Tony Yeboah: Pioneering African whose Liverpool wonder goal sparked Leeds United love affair | Football News

Tony Yeboah. A name synonymous with the spectacular, etched into Premier League history.

His goals against Liverpool and Wimbledon at the start to the 1995/96 Premier League season, a season the Ghanaian would end being crowned Leeds United’s Player of the Year, were the iconic moments of a career which left an indelible mark at Elland Road and beyond.

From the over-the-shoulder volley, which cannoned past David James off the underside of the Liverpool bar, to the chest control and thunderbolt which nearly took the Wimbledon goal out of the ground, the debate over which strike was better rumbles on.

Few players have scored one goal of such quality, let alone two, let alone two off their weaker right foot, as was the case for Yeboah, but it was the goal against his idol John Barnes’ Liverpool which he holds in special regard.

“It was marvellous,” he exclusively told Sky Sports. “John Barnes was my hero. I always looked at Barnes, Ian Rush and thought, ‘wow, they are the great players’.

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As we celebrate 30 years of the Premier League, take a look at some of the most iconic moments in PL history, featuring Tony Yeboah’s hat-trick against Wimbledon, including a screamer for his second goal.

“I had the opportunity to play against them, so I had to do something. When I finished the game and came back to my house, I could not believe I did this.

“I do not understand, I am not a right-footed player. I don’t know how I did it. When I see it, I am so proud of myself, they were great goals. I always preferred the one against Liverpool because before the game I met my heroes.”

Yeboah’s penchant for the spectacular earned immediate adulation from the fans of Leeds United and was the highlight of a two-and-a-half season love affair at Elland Road.

“I loved Leeds and felt loved there,” Yeboah added. “Leeds supporters are fantastic. I remember my first game against QPR, my first touch was so bad and yet the fans were clapping. I wondered what was going on, I thought they were going to boo me, but they clapped.

“My game was about being comfortable, and at Leeds I felt comfortable, the fans were behind me, the players were very nice to me. It was like I was home.”

Yeboah was one of the greatest strikers who played in Germany. He had a big impact on society.

Jurgen Klopp

Yeboah’s goal against Liverpool took on such significance due to the guiding influence, at a distance, Barnes had throughout the challenging early years of his career in Germany.

Yeboah became one of the first high-profile black footballers to play in Germany when he joined FC Saarbrucken in 1988, but the move brought with it racist abuse no player should have to experience. His arrival as Eintracht Frankfurt’s first black signing in 1990 brought with it even more racist abuse, this time from sections of his own support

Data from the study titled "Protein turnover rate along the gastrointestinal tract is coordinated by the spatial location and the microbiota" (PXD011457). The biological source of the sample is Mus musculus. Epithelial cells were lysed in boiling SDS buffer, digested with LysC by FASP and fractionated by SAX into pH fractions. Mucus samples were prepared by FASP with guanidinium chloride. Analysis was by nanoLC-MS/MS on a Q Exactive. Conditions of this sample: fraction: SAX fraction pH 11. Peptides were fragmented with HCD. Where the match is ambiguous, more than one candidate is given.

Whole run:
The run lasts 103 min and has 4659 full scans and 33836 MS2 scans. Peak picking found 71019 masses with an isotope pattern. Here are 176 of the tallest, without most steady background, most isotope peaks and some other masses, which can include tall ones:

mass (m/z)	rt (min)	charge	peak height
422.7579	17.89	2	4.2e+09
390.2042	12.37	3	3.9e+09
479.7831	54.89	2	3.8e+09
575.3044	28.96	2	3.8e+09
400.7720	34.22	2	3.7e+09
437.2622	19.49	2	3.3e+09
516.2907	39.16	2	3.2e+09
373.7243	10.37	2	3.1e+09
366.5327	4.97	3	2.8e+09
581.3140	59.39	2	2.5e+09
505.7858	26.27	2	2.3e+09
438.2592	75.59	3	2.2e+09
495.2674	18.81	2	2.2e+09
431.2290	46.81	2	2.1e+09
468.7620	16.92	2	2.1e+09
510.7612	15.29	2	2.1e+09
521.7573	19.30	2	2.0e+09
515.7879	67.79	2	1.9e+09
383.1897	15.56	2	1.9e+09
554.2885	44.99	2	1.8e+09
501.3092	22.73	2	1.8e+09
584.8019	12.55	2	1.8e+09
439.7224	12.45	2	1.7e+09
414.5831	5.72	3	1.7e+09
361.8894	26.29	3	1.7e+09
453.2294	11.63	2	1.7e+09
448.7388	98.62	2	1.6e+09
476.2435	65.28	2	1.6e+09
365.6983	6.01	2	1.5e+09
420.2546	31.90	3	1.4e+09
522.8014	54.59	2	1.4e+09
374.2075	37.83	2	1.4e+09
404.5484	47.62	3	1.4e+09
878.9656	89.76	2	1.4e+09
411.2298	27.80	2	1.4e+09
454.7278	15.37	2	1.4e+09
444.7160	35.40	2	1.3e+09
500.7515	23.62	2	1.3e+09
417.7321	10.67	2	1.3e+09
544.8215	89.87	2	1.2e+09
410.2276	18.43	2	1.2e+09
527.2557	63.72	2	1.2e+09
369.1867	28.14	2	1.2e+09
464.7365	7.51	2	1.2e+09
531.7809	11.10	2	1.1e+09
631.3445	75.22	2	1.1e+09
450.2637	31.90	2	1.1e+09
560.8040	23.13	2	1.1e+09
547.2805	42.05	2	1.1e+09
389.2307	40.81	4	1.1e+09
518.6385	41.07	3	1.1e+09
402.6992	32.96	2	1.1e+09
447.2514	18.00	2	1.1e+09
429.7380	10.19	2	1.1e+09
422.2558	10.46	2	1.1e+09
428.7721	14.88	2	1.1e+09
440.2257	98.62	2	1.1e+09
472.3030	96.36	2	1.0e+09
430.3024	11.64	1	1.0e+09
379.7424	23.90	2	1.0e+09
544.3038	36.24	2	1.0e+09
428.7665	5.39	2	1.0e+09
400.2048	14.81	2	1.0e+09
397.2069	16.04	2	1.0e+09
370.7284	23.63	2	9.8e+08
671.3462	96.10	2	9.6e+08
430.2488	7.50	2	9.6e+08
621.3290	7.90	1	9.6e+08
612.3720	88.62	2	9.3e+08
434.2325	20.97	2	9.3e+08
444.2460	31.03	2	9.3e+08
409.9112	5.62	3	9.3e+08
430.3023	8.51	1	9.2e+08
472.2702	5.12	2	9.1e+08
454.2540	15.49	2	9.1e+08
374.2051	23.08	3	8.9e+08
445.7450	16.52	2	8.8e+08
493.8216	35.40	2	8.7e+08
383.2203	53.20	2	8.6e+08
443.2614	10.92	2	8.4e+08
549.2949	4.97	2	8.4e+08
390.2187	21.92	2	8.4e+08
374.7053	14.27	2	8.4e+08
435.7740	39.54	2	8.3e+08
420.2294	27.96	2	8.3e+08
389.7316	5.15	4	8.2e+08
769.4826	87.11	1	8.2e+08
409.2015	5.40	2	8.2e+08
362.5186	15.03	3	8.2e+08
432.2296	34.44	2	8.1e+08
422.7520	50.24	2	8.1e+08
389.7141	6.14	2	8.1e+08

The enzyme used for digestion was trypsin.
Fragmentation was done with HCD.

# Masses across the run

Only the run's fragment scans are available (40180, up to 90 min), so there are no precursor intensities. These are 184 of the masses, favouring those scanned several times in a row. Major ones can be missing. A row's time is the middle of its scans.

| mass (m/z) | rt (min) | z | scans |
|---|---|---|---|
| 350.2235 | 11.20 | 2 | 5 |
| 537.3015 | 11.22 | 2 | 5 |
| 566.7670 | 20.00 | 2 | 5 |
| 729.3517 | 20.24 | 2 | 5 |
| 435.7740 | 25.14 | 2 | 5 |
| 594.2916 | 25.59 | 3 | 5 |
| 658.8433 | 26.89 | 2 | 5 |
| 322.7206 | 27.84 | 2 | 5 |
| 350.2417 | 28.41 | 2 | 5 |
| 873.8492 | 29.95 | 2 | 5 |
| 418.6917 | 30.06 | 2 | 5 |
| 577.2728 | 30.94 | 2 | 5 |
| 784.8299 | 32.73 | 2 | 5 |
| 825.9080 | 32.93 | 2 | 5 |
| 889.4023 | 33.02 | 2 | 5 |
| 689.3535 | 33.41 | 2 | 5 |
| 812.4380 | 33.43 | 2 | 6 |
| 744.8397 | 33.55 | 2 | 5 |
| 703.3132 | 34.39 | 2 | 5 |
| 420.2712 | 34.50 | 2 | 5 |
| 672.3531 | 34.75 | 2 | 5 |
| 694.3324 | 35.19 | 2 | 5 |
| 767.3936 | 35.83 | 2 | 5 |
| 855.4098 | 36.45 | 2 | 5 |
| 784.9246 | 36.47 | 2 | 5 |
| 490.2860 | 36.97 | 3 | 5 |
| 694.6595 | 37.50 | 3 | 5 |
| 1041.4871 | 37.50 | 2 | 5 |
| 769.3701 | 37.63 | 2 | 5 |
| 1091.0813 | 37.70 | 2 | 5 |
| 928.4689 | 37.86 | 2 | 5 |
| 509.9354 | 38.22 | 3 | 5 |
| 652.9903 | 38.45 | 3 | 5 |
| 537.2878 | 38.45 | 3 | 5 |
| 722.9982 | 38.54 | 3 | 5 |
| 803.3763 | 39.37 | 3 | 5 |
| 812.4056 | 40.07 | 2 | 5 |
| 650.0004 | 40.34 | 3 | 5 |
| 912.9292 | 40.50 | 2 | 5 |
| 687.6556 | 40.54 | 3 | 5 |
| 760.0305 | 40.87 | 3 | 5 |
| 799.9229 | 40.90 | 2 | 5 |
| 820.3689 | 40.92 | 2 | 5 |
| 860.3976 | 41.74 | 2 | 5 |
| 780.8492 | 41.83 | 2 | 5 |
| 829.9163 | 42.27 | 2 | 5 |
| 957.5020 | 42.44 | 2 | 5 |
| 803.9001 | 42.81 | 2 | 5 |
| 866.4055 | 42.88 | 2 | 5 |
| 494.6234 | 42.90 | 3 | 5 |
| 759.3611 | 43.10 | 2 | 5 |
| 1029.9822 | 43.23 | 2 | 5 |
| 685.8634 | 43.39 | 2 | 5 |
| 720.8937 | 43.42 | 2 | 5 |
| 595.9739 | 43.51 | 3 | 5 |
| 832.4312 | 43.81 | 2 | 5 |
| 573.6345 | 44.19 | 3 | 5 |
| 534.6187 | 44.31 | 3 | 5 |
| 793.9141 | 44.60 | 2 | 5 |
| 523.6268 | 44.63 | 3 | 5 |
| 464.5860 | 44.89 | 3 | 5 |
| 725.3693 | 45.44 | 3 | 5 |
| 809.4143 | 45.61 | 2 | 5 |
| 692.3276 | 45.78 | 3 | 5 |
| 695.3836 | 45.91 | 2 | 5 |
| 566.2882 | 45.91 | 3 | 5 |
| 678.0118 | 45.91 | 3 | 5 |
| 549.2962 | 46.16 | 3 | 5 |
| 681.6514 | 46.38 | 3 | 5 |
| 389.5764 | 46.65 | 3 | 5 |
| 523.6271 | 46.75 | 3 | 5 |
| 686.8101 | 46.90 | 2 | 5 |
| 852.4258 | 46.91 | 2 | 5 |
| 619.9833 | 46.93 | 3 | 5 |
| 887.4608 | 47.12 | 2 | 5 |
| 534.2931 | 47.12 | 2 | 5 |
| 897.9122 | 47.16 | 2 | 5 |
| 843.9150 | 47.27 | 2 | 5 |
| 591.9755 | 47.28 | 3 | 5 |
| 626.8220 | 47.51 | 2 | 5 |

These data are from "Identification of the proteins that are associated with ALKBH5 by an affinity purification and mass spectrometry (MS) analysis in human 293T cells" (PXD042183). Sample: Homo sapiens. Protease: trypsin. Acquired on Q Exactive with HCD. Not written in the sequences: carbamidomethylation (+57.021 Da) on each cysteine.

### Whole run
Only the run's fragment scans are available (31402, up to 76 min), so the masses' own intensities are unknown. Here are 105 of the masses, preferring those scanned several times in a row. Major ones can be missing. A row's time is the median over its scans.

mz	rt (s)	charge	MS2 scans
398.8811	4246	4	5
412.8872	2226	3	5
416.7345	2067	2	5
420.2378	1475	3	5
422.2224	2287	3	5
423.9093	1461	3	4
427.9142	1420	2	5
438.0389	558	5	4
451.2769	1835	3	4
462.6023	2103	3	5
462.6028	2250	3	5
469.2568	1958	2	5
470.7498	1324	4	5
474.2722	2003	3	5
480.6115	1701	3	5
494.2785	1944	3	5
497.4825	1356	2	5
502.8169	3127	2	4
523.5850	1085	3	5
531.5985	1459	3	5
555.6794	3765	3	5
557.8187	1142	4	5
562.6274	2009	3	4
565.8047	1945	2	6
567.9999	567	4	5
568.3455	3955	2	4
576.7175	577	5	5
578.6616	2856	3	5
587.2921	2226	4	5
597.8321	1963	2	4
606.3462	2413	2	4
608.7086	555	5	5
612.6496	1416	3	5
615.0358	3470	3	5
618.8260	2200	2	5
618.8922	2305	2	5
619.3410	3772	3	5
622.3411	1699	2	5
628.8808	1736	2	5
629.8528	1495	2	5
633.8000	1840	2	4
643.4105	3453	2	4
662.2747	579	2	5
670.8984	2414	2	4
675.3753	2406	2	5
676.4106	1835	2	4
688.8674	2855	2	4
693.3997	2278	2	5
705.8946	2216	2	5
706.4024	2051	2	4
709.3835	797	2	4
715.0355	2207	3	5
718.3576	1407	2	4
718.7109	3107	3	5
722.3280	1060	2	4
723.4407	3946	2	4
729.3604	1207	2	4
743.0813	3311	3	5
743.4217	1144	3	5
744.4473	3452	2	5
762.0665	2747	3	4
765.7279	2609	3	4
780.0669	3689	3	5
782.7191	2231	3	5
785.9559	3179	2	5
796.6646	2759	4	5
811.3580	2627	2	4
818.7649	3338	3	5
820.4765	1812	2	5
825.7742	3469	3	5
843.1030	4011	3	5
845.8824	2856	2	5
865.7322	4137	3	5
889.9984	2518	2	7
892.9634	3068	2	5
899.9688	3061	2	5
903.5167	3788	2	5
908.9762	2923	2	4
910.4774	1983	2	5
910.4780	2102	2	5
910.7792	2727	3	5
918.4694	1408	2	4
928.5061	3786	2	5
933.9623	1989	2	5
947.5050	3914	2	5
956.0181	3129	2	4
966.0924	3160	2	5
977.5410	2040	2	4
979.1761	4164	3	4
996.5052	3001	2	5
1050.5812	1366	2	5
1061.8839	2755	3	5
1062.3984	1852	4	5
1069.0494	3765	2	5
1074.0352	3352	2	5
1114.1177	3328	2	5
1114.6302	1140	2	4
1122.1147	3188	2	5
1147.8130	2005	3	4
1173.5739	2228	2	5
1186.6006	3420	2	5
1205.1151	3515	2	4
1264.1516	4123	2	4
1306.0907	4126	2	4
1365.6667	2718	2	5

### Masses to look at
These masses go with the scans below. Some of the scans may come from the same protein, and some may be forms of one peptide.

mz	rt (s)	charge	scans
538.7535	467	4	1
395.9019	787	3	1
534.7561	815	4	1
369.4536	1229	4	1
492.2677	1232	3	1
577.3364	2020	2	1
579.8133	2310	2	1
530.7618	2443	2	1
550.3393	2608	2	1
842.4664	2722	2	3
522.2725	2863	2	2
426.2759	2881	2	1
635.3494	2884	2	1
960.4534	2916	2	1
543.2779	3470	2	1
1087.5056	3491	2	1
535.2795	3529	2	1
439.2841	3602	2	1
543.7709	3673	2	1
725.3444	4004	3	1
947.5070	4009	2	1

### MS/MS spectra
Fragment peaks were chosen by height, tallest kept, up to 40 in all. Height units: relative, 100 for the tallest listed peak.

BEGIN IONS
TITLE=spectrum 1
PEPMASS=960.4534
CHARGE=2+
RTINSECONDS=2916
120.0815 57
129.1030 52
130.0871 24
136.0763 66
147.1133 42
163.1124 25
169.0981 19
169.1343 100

Like Barnes, who experienced abhorrent abuse playing in England, Yeboah would rise through this adversity. He would become the first African to captain a Bundesliga side and clinched two successive Golden Boots with Frankfurt in 1993 and 1994 to silence his abusers.

“John Barnes was my hero for a long time,” Yeboah said. “I was so proud of him, as a black player he was performing very well in England.

“I wanted to be like John Barnes, that is what I was trying to do. I was wearing the No 10 jersey, every time I saw John Barnes so something on the pitch, I wanted to do the same thing, and this was when I was in Ghana.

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Jamie Redknapp and John Barnes reminisce about playing against Leeds United and Tony Yeboah. The Ghana striker ended up scoring one of the most iconic goals the Premier League has seen.

“He was a motivating person, a person you could follow who could motivate you to do your own thing. I never thought I would have the chance to come to England and play against him – even today I am so proud that I was able to do that. It was great, it was fantastic.”

While Yeboah’s memorable strikes have their place in Premier League history, the legacy of his pioneering career lives on, with a path forged for others to follow in his footsteps.

“I know I was always standing for my people,” he said. “Now we have a lot of black people from lots of different countries playing in Germany and for the national team. It means that we fought for them.

“We Africans, years ago our great, great, great, great grandparents fought for us so we can enjoy life now. The same happened in football, we were always fighting for our youth, and it has worked.

“We are very proud of ourselves, in the beginning it was difficult but now they are there enjoying their football.”

Celebrate the Premier League’s African Heroes throughout Black History Month and beyond across Sky Sports and the Sky Sports Football YouTube channel.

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